Dems build momentum for mid-term elections


    Democrats are riding a wave of momentum into November’s high-stakes
    battle for the U.S. Congress, with high hopes for significant gains
    that could threaten Republican control of the House and Senate.

    Republicans
    enter the campaign after the toughest stretch of President George W.
    Bush’s presidency, fueled by an unpopular war in Iraq, economic
    uncertainty, political scandals and Bush’s low approval ratings.

    But
    despite the favorable political mood for Democrats, analysts say the
    party faces major hurdles to gaining the six Senate and 15 House seats
    needed to reclaim control of Congress.

    To win majorities,
    Democrats need to capture most of a small pool of competitive seats in
    the House while bumping off at least five Republican Senate incumbents
    — tough tasks in any political climate, but not impossible.

    “It
    looks like the Democrats will gain seats in the House and Senate, but
    the question is how many. Is it going to be a Democratic tide or a
    Democratic tsunami?” asked Larry Sabato, a political analyst at the
    University of Virginia.

    “It is going to be hard for Democrats,
    but if the situation continues to deteriorate for Republicans this year
    anything is possible,” he said.

    Democratic majorities in Congress
    would allow them to control the legislative agenda and put the brakes
    on many of Bush’s policy initiatives, while even small gains would
    increase their clout in Capitol Hill battles over issues like judges,
    taxes and national security.

    The best chance for a Democratic
    breakthrough could be the Senate, where 33 of 100 seats are on the
    ballot. Republicans hold 15 of those seats and Democrats 18, but five
    of the most endangered incumbents at this stage are Republicans.

    Republicans
    Mike DeWine of Ohio, Rick Santorum of Pennsylvania, Lincoln Chafee of
    Rhode Island, Jim Talent of Missouri and Conrad Burns of Montana all
    face tough re-election races.

    The open Tennessee seat of retiring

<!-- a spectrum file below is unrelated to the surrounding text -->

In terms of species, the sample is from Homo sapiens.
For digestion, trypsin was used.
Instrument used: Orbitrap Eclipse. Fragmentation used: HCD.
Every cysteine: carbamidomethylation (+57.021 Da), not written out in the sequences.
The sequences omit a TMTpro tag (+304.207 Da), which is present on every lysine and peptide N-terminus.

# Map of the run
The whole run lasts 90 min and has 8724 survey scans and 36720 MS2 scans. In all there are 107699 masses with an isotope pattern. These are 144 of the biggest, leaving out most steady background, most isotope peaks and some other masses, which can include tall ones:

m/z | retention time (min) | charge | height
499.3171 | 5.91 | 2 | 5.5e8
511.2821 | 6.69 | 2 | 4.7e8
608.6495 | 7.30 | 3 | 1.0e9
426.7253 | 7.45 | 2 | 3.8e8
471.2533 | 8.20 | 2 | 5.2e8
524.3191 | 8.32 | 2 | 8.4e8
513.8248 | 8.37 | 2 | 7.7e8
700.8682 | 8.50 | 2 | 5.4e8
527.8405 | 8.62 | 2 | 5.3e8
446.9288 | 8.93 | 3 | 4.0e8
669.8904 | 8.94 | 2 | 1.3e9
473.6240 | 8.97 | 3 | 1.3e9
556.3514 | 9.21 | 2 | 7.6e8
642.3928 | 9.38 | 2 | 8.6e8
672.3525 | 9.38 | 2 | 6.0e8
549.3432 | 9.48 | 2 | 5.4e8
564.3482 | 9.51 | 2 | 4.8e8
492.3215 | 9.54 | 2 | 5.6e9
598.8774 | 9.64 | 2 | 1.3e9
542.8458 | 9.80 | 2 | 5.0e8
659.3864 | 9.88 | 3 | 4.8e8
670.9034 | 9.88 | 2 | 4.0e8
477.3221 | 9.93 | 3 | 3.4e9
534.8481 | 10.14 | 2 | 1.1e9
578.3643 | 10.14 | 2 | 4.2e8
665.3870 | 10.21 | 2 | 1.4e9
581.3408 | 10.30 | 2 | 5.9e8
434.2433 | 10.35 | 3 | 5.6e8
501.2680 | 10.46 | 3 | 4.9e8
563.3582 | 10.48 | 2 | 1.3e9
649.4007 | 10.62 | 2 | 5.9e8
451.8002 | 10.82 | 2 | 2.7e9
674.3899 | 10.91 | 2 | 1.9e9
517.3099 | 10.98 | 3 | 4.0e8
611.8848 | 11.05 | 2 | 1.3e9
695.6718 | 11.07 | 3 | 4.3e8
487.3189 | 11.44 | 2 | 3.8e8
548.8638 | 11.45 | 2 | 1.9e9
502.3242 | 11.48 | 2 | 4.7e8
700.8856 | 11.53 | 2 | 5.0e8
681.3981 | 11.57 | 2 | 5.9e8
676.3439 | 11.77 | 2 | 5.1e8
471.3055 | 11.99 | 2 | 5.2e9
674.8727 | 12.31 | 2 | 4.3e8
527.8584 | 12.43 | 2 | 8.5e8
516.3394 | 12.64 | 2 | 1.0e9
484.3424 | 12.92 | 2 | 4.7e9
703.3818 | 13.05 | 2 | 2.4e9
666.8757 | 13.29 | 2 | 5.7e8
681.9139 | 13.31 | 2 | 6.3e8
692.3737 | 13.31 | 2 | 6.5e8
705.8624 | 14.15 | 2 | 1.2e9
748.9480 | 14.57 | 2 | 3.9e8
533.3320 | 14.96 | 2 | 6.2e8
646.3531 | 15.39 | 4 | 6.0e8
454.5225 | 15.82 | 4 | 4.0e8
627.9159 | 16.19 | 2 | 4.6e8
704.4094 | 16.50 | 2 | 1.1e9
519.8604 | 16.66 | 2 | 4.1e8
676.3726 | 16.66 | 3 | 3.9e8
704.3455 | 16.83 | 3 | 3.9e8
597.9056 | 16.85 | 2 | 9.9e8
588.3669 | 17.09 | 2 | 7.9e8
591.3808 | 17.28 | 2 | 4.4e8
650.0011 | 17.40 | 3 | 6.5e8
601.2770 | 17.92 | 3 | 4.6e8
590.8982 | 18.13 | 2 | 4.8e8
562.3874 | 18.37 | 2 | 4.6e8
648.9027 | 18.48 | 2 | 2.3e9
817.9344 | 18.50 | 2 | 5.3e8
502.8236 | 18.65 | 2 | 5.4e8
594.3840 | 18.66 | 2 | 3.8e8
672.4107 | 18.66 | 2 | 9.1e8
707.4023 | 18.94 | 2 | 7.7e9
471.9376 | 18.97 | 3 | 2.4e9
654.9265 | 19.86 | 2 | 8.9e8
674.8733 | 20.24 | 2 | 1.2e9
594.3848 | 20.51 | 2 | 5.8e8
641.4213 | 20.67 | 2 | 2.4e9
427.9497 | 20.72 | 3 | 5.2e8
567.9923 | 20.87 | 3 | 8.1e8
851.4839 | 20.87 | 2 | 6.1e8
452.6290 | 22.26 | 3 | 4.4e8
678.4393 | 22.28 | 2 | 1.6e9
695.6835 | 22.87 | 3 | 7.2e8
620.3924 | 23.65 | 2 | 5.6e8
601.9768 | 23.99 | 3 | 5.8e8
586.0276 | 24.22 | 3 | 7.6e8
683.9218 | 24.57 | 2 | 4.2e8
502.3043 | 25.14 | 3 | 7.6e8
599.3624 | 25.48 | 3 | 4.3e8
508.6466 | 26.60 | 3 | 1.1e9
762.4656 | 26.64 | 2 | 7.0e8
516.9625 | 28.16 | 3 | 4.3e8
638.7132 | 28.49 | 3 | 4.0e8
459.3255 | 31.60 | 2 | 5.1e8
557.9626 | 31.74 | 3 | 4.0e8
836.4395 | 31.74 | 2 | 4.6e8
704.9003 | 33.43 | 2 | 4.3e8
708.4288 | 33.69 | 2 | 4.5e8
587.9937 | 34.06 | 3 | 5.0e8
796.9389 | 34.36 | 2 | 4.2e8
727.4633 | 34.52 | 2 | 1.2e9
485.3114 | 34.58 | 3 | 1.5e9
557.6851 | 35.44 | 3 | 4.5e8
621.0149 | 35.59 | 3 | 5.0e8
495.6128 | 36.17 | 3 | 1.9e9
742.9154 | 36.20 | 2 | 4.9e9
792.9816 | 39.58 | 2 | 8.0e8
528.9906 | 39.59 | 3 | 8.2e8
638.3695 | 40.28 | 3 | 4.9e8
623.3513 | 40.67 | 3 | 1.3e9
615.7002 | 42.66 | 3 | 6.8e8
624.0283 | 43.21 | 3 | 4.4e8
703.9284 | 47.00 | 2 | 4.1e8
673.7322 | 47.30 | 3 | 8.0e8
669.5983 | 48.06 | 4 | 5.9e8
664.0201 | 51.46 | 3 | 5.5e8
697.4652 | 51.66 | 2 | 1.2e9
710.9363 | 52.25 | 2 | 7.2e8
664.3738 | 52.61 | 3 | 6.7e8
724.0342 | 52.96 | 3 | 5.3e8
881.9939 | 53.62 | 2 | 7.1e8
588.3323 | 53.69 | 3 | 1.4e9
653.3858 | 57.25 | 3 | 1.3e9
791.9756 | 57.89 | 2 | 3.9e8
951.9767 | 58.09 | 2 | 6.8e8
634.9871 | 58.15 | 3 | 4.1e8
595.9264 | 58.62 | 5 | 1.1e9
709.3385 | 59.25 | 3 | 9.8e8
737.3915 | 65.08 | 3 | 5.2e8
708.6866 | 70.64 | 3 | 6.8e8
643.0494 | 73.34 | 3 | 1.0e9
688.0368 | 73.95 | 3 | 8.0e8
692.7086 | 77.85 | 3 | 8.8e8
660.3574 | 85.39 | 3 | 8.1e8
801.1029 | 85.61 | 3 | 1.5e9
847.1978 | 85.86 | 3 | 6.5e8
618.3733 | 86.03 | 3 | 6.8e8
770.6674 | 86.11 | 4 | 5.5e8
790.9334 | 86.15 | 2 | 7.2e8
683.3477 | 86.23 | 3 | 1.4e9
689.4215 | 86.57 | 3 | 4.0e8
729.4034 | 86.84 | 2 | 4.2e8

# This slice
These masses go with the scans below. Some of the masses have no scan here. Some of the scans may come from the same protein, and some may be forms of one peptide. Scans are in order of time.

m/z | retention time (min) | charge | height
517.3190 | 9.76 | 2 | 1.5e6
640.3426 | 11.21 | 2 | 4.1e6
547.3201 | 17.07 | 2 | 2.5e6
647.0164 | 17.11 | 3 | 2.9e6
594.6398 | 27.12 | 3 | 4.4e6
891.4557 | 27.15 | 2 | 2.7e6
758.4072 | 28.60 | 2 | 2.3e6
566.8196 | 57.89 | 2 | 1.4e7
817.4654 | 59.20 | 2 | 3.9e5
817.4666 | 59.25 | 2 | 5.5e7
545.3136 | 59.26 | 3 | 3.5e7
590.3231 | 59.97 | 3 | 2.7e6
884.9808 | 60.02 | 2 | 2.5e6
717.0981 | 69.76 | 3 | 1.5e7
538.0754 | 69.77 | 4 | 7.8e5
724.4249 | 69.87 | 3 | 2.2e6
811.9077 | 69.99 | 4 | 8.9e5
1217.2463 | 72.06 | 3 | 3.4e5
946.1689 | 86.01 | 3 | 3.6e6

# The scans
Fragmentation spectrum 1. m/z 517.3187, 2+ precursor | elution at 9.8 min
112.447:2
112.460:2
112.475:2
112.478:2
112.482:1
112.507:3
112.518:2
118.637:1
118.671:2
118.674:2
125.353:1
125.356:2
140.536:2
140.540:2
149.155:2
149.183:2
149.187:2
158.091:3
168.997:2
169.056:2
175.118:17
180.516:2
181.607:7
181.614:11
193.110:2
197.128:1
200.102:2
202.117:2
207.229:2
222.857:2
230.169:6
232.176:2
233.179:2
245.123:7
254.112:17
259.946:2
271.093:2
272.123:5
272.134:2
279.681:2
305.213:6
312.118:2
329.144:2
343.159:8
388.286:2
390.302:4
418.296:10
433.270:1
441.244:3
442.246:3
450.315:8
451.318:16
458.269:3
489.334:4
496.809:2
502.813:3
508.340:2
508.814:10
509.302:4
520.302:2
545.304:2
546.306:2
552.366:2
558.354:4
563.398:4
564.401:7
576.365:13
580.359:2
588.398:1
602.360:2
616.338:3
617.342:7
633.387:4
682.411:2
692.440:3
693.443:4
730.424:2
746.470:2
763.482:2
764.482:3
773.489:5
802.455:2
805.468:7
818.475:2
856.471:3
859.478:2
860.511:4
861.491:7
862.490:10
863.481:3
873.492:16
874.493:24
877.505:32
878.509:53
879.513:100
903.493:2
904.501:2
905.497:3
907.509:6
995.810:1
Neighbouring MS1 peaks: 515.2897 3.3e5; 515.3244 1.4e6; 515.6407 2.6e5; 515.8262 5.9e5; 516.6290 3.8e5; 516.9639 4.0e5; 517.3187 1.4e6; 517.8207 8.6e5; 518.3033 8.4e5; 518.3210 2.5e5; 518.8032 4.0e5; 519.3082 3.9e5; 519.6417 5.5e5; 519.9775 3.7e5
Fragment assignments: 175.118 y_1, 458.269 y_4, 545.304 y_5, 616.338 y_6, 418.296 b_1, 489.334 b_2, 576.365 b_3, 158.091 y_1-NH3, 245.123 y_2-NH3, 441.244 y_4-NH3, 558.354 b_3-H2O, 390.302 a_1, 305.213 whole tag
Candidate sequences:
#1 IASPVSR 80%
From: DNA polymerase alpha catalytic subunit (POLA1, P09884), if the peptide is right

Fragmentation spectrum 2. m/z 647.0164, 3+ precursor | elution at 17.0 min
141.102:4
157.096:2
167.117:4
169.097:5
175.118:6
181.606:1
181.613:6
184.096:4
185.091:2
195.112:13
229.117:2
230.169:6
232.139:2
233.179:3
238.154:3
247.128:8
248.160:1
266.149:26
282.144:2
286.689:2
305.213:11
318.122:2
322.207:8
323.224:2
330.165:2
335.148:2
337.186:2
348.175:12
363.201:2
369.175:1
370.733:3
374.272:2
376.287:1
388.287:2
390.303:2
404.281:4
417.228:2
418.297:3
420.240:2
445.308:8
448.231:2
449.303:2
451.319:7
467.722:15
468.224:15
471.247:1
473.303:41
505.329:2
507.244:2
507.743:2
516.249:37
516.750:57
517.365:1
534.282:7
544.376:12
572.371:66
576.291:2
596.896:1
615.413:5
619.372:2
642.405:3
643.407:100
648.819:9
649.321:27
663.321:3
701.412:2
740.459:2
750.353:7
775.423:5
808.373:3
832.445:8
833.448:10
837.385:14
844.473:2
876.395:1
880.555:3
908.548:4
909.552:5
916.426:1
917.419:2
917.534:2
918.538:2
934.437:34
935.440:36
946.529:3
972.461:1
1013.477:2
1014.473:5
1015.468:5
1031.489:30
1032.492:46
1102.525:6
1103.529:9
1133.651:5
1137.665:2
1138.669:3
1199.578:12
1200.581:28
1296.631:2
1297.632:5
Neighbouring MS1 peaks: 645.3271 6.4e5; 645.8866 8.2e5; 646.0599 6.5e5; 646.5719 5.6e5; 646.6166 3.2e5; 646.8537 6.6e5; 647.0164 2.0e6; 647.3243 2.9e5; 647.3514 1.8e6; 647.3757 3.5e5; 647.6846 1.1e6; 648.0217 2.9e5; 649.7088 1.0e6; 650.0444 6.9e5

Republican Bill Frist is also on the Republican endangered list, while
    Democrats face a battle defending the open Minnesota seat of retiring
    Mark Dayton.

    Democrats also must defend open seats in Maryland
    and the Vermont seat of retiring and Democratic-leaning independent Jim
    Jeffords, along with incumbents Bill Nelson in Florida, Ben Nelson in
    Nebraska, Maria Cantwell in Washington, Robert Byrd in West Virginia
    and Debbie Stabenow in Michigan.

    “Before they go after our
    incumbents they are going to have to defend their own. These open seats
    certainly offer an opportunity,” said Sen. Elizabeth Dole of North
    Carolina, head of the Senate Republican campaign committee.

    The
    toughest and highest-profile race of the year could be in Pennsylvania,
    where Santorum, the third-ranking Republican in the Senate, badly
    trails Democratic challenger Bob Casey Jr.

    DEMOCRATS NEED SWEEP

    “The
    Democrats have to sweep the competitive Republican races to take power,
    while holding all of their own. That’s tough,” said Jennifer Duffy, an
    analyst for the nonpartisan Cook Political Report.

    “That means
    they have to win the open seat in Tennessee and beat five Republican
    incumbents. The last time five incumbents lost was 1986,” she said.

    Burns
    has become ensnared in the growing corruption investigation involving
    Republican lobbyist Jack Abramoff, which Democrats use as a prime
    example of the Republican “culture of corruption” in Washington.

    Also
    caught up in the explosion of scandals is former House Republican
    Leader Tom DeLay of Texas and former House Administration Committee
    Chairman Bob Ney of Ohio, who both face tough re-election races.

    The
    public so far is not blaming either party for the scandals, polls show,
    but they crave a change in Washington and favor Democrats on most
    issues, with the major exception of national security and the war on
    terrorism.

    “There is an anti-incumbent mood out there and
    Republicans are the ones who will bear the brunt of it,” said Senate
    Democratic campaign committee spokesman Phil Singer.

    On the House
    side, redistricting after the 2000 census safeguarded incumbents across
    the country and reduced the number of competitive districts to a few
    dozen. The Cook Report lists only 28 House districts that are toss-ups
    or somewhat competitive, with Republicans defending 18 and Democrats 10.

    Republicans
    say that will force Democrats to score a near sweep of competitive
    districts if they want to reclaim power. They are counting on the races
    turning on local issues rather than national trends.

    “People
    don’t go into a voting booth and pull the Bush lever or the anti-Bush
    lever or the Republican lever, they vote for a person,” said House
    Republican campaign spokesman Carl Forti.

    “So you have to make a
    case to the constituents of a district why their incumbent needs to be
    fired, and being from the same party as Tom DeLay or George Bush isn’t
    enough.”

    © 2006 Reuters